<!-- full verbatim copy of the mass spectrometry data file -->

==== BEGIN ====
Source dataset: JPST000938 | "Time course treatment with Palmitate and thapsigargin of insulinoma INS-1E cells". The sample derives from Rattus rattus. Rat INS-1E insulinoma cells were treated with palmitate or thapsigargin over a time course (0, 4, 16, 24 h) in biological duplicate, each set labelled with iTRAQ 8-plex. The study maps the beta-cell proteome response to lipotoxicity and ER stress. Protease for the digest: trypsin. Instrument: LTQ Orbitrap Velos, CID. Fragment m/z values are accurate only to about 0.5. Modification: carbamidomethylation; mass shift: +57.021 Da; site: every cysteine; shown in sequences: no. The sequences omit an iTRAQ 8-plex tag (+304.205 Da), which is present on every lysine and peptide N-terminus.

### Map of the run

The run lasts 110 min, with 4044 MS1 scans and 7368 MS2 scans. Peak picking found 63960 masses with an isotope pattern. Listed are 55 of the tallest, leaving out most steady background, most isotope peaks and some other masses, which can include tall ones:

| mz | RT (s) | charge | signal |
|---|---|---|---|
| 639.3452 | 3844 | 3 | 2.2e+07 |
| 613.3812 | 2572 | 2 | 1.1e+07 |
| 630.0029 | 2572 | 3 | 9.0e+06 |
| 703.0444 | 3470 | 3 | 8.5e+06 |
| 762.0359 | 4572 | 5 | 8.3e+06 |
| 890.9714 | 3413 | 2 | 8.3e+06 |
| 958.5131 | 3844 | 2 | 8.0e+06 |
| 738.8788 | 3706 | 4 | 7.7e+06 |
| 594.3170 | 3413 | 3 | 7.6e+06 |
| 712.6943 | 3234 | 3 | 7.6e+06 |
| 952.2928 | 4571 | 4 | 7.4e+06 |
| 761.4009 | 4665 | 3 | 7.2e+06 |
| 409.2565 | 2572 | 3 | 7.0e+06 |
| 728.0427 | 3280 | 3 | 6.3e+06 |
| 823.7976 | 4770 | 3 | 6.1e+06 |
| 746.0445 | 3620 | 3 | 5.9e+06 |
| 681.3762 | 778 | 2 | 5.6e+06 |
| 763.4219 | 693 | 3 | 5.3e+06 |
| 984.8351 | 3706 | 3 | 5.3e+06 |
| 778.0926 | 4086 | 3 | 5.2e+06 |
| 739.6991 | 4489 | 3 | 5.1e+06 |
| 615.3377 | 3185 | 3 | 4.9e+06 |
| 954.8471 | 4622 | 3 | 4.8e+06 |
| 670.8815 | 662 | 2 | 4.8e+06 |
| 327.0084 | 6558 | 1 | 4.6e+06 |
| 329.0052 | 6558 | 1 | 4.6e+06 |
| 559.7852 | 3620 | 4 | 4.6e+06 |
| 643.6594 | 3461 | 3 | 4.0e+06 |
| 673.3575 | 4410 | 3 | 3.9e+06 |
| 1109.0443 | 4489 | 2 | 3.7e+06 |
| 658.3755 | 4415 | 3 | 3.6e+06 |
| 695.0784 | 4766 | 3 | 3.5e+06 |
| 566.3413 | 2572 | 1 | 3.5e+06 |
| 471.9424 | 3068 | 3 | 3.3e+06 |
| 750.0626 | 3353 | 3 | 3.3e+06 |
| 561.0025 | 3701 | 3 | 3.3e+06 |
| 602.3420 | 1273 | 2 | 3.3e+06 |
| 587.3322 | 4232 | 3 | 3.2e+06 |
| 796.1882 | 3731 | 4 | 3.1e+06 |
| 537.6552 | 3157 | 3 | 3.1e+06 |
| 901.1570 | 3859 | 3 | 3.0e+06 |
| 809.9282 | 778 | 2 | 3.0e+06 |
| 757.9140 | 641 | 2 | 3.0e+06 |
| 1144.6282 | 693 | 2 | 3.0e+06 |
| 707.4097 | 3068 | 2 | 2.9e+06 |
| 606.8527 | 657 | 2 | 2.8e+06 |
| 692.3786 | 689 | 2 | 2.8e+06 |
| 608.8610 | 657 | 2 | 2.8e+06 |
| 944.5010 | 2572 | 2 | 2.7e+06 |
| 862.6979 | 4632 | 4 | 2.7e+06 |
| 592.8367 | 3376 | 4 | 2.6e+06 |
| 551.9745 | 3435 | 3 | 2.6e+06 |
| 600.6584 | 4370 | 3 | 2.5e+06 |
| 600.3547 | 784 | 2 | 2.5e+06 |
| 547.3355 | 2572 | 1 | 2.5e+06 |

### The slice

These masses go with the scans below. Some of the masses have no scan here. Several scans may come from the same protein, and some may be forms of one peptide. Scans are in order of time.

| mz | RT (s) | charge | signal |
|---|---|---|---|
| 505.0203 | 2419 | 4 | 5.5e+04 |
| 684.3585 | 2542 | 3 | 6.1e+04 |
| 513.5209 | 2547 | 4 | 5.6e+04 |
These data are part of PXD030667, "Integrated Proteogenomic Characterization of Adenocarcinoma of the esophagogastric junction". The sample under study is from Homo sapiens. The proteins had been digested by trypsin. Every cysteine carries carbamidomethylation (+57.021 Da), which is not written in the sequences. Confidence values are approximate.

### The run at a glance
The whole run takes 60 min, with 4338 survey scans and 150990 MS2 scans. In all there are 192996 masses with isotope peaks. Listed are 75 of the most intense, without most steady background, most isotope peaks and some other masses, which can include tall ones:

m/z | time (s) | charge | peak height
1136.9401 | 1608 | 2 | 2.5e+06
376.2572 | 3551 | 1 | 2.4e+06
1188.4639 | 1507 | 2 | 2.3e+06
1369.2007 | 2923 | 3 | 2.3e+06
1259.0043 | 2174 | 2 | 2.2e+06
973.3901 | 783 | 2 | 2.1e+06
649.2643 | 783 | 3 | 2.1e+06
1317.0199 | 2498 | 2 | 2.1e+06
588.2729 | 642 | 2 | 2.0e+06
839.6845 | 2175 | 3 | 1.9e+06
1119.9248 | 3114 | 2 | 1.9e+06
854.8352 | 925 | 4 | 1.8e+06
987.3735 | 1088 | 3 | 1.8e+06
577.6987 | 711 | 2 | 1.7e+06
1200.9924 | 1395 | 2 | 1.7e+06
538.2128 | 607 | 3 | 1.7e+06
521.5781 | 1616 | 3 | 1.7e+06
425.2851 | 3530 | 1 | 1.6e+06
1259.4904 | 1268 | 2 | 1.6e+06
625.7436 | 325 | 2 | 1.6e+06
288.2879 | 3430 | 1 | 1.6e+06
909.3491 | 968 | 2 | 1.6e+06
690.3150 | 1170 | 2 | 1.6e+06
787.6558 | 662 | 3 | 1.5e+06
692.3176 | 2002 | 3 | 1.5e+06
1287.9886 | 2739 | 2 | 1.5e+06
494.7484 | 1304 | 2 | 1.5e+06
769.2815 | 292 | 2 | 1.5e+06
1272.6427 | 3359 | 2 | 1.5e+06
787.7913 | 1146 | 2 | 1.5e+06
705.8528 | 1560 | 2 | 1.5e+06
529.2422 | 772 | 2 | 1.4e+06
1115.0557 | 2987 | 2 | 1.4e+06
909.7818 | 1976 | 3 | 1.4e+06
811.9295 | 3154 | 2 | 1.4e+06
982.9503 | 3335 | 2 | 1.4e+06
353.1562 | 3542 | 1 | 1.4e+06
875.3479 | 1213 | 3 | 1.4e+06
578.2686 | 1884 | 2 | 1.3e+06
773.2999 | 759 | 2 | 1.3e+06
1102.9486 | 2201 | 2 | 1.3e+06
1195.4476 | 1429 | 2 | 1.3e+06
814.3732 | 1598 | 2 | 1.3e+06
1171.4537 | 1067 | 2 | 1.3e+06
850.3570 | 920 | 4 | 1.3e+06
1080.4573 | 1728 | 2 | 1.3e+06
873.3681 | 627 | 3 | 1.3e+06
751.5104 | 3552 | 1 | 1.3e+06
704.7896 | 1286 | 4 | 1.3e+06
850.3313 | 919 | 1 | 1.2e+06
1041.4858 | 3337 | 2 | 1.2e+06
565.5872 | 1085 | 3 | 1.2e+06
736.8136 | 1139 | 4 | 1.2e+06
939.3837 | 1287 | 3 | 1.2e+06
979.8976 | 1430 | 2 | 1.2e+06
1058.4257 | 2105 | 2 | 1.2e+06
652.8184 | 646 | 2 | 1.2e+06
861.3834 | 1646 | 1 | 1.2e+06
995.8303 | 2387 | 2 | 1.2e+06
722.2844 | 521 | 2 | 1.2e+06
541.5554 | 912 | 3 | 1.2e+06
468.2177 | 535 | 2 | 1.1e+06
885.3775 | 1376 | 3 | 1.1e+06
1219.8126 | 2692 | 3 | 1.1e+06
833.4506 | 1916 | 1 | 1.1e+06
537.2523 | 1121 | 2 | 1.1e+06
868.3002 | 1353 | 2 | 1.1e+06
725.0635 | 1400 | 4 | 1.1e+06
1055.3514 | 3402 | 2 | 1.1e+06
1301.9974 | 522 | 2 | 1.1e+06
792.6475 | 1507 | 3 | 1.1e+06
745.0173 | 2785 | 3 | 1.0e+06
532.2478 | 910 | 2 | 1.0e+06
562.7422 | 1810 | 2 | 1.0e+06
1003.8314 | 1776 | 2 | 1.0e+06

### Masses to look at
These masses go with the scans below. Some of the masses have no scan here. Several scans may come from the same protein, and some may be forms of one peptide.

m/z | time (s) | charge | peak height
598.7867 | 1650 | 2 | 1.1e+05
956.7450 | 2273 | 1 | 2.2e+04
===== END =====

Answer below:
Source dataset: JPST000938 | "Time course treatment with Palmitate and thapsigargin of insulinoma INS-1E cells". The sample derives from Rattus rattus. Rat INS-1E insulinoma cells were treated with palmitate or thapsigargin over a time course (0, 4, 16, 24 h) in biological duplicate, each set labelled with iTRAQ 8-plex. The study maps the beta-cell proteome response to lipotoxicity and ER stress. Protease for the digest: trypsin. Instrument: LTQ Orbitrap Velos, CID. Fragment m/z values are accurate only to about 0.5. Modification: carbamidomethylation; mass shift: +57.021 Da; site: every cysteine; shown in sequences: no. The sequences omit an iTRAQ 8-plex tag (+304.205 Da), which is present on every lysine and peptide N-terminus.

### Map of the run

The run lasts 110 min, with 4044 MS1 scans and 7368 MS2 scans. Peak picking found 63960 masses with an isotope pattern. Listed are 55 of the tallest, leaving out most steady background, most isotope peaks and some other masses, which can include tall ones:

| mz | RT (s) | charge | signal |
|---|---|---|---|
| 639.3452 | 3844 | 3 | 2.2e+07 |
| 613.3812 | 2572 | 2 | 1.1e+07 |
| 630.0029 | 2572 | 3 | 9.0e+06 |
| 703.0444 | 3470 | 3 | 8.5e+06 |
| 762.0359 | 4572 | 5 | 8.3e+06 |
| 890.9714 | 3413 | 2 | 8.3e+06 |
| 958.5131 | 3844 | 2 | 8.0e+06 |
| 738.8788 | 3706 | 4 | 7.7e+06 |
| 594.3170 | 3413 | 3 | 7.6e+06 |
| 712.6943 | 3234 | 3 | 7.6e+06 |
| 952.2928 | 4571 | 4 | 7.4e+06 |
| 761.4009 | 4665 | 3 | 7.2e+06 |
| 409.2565 | 2572 | 3 | 7.0e+06 |
| 728.0427 | 3280 | 3 | 6.3e+06 |
| 823.7976 | 4770 | 3 | 6.1e+06 |
| 746.0445 | 3620 | 3 | 5.9e+06 |
| 681.3762 | 778 | 2 | 5.6e+06 |
| 763.4219 | 693 | 3 | 5.3e+06 |
| 984.8351 | 3706 | 3 | 5.3e+06 |
| 778.0926 | 4086 | 3 | 5.2e+06 |
| 739.6991 | 4489 | 3 | 5.1e+06 |
| 615.3377 | 3185 | 3 | 4.9e+06 |
| 954.8471 | 4622 | 3 | 4.8e+06 |
| 670.8815 | 662 | 2 | 4.8e+06 |
| 327.0084 | 6558 | 1 | 4.6e+06 |
| 329.0052 | 6558 | 1 | 4.6e+06 |
| 559.7852 | 3620 | 4 | 4.6e+06 |
| 643.6594 | 3461 | 3 | 4.0e+06 |
| 673.3575 | 4410 | 3 | 3.9e+06 |
| 1109.0443 | 4489 | 2 | 3.7e+06 |
| 658.3755 | 4415 | 3 | 3.6e+06 |
| 695.0784 | 4766 | 3 | 3.5e+06 |
| 566.3413 | 2572 | 1 | 3.5e+06 |
| 471.9424 | 3068 | 3 | 3.3e+06 |
| 750.0626 | 3353 | 3 | 3.3e+06 |
| 561.0025 | 3701 | 3 | 3.3e+06 |
| 602.3420 | 1273 | 2 | 3.3e+06 |
| 587.3322 | 4232 | 3 | 3.2e+06 |
| 796.1882 | 3731 | 4 | 3.1e+06 |
| 537.6552 | 3157 | 3 | 3.1e+06 |
| 901.1570 | 3859 | 3 | 3.0e+06 |
| 809.9282 | 778 | 2 | 3.0e+06 |
| 757.9140 | 641 | 2 | 3.0e+06 |
| 1144.6282 | 693 | 2 | 3.0e+06 |
| 707.4097 | 3068 | 2 | 2.9e+06 |
| 606.8527 | 657 | 2 | 2.8e+06 |
| 692.3786 | 689 | 2 | 2.8e+06 |
| 608.8610 | 657 | 2 | 2.8e+06 |
| 944.5010 | 2572 | 2 | 2.7e+06 |
| 862.6979 | 4632 | 4 | 2.7e+06 |
| 592.8367 | 3376 | 4 | 2.6e+06 |
| 551.9745 | 3435 | 3 | 2.6e+06 |
| 600.6584 | 4370 | 3 | 2.5e+06 |
| 600.3547 | 784 | 2 | 2.5e+06 |
| 547.3355 | 2572 | 1 | 2.5e+06 |

### The slice

These masses go with the scans below. Some of the masses have no scan here. Several scans may come from the same protein, and some may be forms of one peptide. Scans are in order of time.

| mz | RT (s) | charge | signal |
|---|---|---|---|
| 505.0203 | 2419 | 4 | 5.5e+04 |
| 684.3585 | 2542 | 3 | 6.1e+04 |
| 513.5209 | 2547 | 4 | 5.6e+04 |
These data are part of PXD030667, "Integrated Proteogenomic Characterization of Adenocarcinoma of the esophagogastric junction". The sample under study is from Homo sapiens. The proteins had been digested by trypsin. Every cysteine carries carbamidomethylation (+57.021 Da), which is not written in the sequences. Confidence values are approximate.

### The run at a glance
The whole run takes 60 min, with 4338 survey scans and 150990 MS2 scans. In all there are 192996 masses with isotope peaks. Listed are 75 of the most intense, without most steady background, most isotope peaks and some other masses, which can include tall ones:

m/z | time (s) | charge | peak height
1136.9401 | 1608 | 2 | 2.5e+06
376.2572 | 3551 | 1 | 2.4e+06
1188.4639 | 1507 | 2 | 2.3e+06
1369.2007 | 2923 | 3 | 2.3e+06
1259.0043 | 2174 | 2 | 2.2e+06
973.3901 | 783 | 2 | 2.1e+06
649.2643 | 783 | 3 | 2.1e+06
1317.0199 | 2498 | 2 | 2.1e+06
588.2729 | 642 | 2 | 2.0e+06
839.6845 | 2175 | 3 | 1.9e+06
1119.9248 | 3114 | 2 | 1.9e+06
854.8352 | 925 | 4 | 1.8e+06
987.3735 | 1088 | 3 | 1.8e+06
577.6987 | 711 | 2 | 1.7e+06
1200.9924 | 1395 | 2 | 1.7e+06
538.2128 | 607 | 3 | 1.7e+06
521.5781 | 1616 | 3 | 1.7e+06
425.2851 | 3530 | 1 | 1.6e+06
1259.4904 | 1268 | 2 | 1.6e+06
625.7436 | 325 | 2 | 1.6e+06
288.2879 | 3430 | 1 | 1.6e+06
909.3491 | 968 | 2 | 1.6e+06
690.3150 | 1170 | 2 | 1.6e+06
787.6558 | 662 | 3 | 1.5e+06
692.3176 | 2002 | 3 | 1.5e+06
1287.9886 | 2739 | 2 | 1.5e+06
494.7484 | 1304 | 2 | 1.5e+06
769.2815 | 292 | 2 | 1.5e+06
1272.6427 | 3359 | 2 | 1.5e+06
787.7913 | 1146 | 2 | 1.5e+06
705.8528 | 1560 | 2 | 1.5e+06
529.2422 | 772 | 2 | 1.4e+06
1115.0557 | 2987 | 2 | 1.4e+06
909.7818 | 1976 | 3 | 1.4e+06
811.9295 | 3154 | 2 | 1.4e+06
982.9503 | 3335 | 2 | 1.4e+06
353.1562 | 3542 | 1 | 1.4e+06
875.3479 | 1213 | 3 | 1.4e+06
578.2686 | 1884 | 2 | 1.3e+06
773.2999 | 759 | 2 | 1.3e+06
1102.9486 | 2201 | 2 | 1.3e+06
1195.4476 | 1429 | 2 | 1.3e+06
814.3732 | 1598 | 2 | 1.3e+06
1171.4537 | 1067 | 2 | 1.3e+06
850.3570 | 920 | 4 | 1.3e+06
1080.4573 | 1728 | 2 | 1.3e+06
873.3681 | 627 | 3 | 1.3e+06
751.5104 | 3552 | 1 | 1.3e+06
704.7896 | 1286 | 4 | 1.3e+06
850.3313 | 919 | 1 | 1.2e+06
1041.4858 | 3337 | 2 | 1.2e+06
565.5872 | 1085 | 3 | 1.2e+06
736.8136 | 1139 | 4 | 1.2e+06
939.3837 | 1287 | 3 | 1.2e+06
979.8976 | 1430 | 2 | 1.2e+06
1058.4257 | 2105 | 2 | 1.2e+06
652.8184 | 646 | 2 | 1.2e+06
861.3834 | 1646 | 1 | 1.2e+06
995.8303 | 2387 | 2 | 1.2e+06
722.2844 | 521 | 2 | 1.2e+06
541.5554 | 912 | 3 | 1.2e+06
468.2177 | 535 | 2 | 1.1e+06
885.3775 | 1376 | 3 | 1.1e+06
1219.8126 | 2692 | 3 | 1.1e+06
833.4506 | 1916 | 1 | 1.1e+06
537.2523 | 1121 | 2 | 1.1e+06
868.3002 | 1353 | 2 | 1.1e+06
725.0635 | 1400 | 4 | 1.1e+06
1055.3514 | 3402 | 2 | 1.1e+06
1301.9974 | 522 | 2 | 1.1e+06
792.6475 | 1507 | 3 | 1.1e+06
745.0173 | 2785 | 3 | 1.0e+06
532.2478 | 910 | 2 | 1.0e+06
562.7422 | 1810 | 2 | 1.0e+06
1003.8314 | 1776 | 2 | 1.0e+06

### Masses to look at
These masses go with the scans below. Some of the masses have no scan here. Several scans may come from the same protein, and some may be forms of one peptide.

m/z | time (s) | charge | peak height
598.7867 | 1650 | 2 | 1.1e+05
956.7450 | 2273 | 1 | 2.2e+04